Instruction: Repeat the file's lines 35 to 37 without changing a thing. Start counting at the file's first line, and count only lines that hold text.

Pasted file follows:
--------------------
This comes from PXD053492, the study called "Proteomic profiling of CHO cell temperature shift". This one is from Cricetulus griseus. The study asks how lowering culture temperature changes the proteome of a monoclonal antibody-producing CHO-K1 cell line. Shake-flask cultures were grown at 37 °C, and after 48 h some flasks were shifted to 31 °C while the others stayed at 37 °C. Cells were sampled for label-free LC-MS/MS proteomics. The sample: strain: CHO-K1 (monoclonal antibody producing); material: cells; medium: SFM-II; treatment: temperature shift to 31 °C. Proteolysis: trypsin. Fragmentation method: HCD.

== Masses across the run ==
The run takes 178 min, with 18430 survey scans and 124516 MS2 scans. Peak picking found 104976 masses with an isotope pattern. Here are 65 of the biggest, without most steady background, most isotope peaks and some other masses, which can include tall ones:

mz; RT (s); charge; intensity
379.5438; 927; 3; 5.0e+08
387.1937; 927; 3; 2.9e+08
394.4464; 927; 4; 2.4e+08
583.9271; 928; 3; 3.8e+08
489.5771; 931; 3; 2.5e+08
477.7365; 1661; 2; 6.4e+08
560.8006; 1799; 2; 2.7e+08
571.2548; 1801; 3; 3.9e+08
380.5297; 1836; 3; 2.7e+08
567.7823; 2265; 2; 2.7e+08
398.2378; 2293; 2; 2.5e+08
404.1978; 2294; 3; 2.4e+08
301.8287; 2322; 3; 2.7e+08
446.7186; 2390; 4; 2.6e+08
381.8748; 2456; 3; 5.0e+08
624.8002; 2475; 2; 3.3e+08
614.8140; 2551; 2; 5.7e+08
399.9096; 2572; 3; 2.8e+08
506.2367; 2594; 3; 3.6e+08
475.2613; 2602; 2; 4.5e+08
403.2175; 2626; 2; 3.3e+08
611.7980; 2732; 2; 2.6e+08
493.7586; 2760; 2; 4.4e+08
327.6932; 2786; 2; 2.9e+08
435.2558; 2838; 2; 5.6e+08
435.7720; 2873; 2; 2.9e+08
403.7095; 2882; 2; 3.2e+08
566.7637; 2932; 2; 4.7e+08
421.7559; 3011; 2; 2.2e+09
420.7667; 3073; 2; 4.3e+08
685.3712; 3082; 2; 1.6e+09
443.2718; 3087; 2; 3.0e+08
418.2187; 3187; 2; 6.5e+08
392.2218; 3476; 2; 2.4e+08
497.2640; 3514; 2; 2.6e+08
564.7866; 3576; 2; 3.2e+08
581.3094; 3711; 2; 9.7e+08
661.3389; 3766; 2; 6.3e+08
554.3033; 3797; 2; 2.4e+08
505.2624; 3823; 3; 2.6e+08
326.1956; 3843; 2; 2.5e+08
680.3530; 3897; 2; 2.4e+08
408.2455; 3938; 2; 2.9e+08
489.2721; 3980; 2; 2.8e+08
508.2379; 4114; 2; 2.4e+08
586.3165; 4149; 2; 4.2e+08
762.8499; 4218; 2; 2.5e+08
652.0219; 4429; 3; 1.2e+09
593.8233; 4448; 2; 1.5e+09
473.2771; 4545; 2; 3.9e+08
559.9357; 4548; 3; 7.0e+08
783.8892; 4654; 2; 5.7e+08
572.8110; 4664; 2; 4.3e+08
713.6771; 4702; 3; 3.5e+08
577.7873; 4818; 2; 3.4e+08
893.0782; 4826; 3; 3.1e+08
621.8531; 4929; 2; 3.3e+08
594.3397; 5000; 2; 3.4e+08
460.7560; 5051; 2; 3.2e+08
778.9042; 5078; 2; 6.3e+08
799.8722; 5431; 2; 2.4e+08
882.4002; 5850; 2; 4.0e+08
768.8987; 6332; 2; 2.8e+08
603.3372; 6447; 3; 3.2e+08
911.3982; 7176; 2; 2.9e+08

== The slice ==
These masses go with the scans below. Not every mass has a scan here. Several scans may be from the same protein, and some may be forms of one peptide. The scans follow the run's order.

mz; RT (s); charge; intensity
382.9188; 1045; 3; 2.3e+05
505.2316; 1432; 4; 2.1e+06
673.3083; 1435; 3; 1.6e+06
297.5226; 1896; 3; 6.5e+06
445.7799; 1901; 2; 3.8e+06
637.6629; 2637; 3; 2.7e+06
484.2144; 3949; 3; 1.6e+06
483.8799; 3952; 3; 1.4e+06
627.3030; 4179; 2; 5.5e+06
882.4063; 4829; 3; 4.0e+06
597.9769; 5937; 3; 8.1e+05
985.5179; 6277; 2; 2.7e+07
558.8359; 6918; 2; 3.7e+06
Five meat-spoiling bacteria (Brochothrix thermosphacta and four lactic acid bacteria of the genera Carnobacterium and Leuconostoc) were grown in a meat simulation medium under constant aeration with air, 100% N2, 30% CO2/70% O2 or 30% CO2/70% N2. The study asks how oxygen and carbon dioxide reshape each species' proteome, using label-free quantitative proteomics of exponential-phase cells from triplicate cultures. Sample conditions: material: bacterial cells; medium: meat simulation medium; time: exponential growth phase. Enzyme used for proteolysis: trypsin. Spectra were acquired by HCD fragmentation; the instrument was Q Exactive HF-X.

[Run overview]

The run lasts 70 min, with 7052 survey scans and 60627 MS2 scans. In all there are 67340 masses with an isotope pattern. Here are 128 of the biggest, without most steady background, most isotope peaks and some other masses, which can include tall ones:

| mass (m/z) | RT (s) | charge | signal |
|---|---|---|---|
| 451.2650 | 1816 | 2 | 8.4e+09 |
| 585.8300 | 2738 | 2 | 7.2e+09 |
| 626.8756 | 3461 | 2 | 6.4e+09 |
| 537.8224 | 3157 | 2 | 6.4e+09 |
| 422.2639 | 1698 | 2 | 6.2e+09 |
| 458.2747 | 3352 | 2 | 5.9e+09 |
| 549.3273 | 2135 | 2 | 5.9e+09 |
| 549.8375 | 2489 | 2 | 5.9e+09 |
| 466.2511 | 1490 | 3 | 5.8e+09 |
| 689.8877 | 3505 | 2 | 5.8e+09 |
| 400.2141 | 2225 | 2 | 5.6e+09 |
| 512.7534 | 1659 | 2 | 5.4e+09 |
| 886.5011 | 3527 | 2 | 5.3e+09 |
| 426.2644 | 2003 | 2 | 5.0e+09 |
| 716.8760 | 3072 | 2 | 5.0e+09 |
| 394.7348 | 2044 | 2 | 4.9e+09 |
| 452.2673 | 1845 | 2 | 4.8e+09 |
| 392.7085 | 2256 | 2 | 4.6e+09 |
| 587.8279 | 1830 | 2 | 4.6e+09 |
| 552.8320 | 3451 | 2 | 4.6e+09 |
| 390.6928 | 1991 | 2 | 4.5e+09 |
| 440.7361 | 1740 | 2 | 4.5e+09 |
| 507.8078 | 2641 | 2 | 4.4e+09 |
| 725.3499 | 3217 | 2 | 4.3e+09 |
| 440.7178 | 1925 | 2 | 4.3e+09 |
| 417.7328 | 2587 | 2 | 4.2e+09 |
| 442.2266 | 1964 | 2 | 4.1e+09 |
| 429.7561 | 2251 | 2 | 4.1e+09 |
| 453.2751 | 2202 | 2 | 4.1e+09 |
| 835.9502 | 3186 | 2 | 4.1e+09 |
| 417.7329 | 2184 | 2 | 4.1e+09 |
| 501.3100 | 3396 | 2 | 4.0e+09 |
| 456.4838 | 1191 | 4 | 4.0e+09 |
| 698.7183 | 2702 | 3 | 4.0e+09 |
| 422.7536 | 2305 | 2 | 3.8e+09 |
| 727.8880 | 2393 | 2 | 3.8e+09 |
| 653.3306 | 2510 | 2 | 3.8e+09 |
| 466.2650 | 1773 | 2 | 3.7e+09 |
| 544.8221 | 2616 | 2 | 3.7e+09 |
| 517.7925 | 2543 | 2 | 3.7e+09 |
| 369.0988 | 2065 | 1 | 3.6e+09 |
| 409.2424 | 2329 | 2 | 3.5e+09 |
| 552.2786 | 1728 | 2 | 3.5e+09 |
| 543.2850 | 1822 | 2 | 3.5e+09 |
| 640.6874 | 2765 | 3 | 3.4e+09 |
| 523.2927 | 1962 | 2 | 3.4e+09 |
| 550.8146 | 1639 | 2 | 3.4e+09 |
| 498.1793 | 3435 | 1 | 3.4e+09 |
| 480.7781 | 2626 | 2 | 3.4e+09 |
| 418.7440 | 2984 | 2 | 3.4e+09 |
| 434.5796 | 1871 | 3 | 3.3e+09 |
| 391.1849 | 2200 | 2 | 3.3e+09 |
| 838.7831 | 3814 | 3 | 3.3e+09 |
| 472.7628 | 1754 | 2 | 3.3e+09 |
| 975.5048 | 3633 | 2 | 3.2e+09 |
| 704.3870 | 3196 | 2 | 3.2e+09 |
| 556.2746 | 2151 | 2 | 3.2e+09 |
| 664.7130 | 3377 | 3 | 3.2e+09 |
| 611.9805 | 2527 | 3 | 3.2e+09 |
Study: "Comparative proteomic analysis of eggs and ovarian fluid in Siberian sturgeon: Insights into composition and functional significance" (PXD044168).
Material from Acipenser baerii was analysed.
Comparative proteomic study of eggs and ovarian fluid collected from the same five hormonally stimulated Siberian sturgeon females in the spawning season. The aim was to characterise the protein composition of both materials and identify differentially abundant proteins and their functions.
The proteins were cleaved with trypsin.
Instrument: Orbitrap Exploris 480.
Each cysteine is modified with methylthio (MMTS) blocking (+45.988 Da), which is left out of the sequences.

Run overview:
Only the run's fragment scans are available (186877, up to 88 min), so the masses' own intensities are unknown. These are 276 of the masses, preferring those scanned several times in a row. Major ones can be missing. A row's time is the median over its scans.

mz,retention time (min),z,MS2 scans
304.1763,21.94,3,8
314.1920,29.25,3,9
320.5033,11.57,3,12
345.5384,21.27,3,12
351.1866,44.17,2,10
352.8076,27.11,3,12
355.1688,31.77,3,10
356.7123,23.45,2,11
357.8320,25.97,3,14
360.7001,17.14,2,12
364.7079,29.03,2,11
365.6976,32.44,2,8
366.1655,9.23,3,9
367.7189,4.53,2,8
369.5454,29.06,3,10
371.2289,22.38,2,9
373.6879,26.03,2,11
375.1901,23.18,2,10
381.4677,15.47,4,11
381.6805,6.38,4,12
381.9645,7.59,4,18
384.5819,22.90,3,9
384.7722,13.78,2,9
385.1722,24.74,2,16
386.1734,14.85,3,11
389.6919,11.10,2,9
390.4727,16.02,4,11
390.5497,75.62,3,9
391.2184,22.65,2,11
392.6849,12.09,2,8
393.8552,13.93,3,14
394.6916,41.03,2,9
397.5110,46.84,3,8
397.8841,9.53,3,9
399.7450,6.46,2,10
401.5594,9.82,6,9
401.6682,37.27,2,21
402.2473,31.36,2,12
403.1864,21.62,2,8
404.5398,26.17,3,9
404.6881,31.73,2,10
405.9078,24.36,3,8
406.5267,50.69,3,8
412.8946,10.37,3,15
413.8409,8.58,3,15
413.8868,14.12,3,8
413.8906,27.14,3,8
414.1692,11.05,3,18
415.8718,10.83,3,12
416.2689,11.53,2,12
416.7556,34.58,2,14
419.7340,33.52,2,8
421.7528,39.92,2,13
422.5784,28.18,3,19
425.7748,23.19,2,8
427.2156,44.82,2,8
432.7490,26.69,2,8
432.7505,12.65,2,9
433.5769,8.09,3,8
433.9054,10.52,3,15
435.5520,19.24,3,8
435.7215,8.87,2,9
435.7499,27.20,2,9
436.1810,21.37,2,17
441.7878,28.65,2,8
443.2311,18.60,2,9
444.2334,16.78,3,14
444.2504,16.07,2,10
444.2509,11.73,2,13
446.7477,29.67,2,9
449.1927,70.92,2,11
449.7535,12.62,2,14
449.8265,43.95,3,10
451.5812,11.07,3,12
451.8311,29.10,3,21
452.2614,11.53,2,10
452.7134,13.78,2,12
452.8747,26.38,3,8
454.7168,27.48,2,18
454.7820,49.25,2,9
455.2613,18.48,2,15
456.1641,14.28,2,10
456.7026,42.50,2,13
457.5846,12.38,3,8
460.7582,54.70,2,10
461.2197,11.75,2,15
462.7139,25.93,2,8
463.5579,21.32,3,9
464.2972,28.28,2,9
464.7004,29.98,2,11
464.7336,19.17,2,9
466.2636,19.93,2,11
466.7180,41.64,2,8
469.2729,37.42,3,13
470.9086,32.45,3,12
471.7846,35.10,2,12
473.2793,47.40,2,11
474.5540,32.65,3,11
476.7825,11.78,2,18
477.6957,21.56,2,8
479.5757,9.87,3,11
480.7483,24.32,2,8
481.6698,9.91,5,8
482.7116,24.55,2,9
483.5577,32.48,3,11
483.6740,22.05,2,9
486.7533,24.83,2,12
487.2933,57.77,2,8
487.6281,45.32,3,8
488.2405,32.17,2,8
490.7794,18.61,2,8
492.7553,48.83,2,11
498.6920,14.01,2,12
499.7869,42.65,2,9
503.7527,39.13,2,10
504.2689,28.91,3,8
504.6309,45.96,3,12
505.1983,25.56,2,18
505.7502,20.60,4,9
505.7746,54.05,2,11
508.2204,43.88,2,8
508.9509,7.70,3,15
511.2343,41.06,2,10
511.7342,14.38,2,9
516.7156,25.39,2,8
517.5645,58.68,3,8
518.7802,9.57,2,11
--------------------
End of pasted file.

685.3712; 3082; 2; 1.6e+09
443.2718; 3087; 2; 3.0e+08
418.2187; 3187; 2; 6.5e+08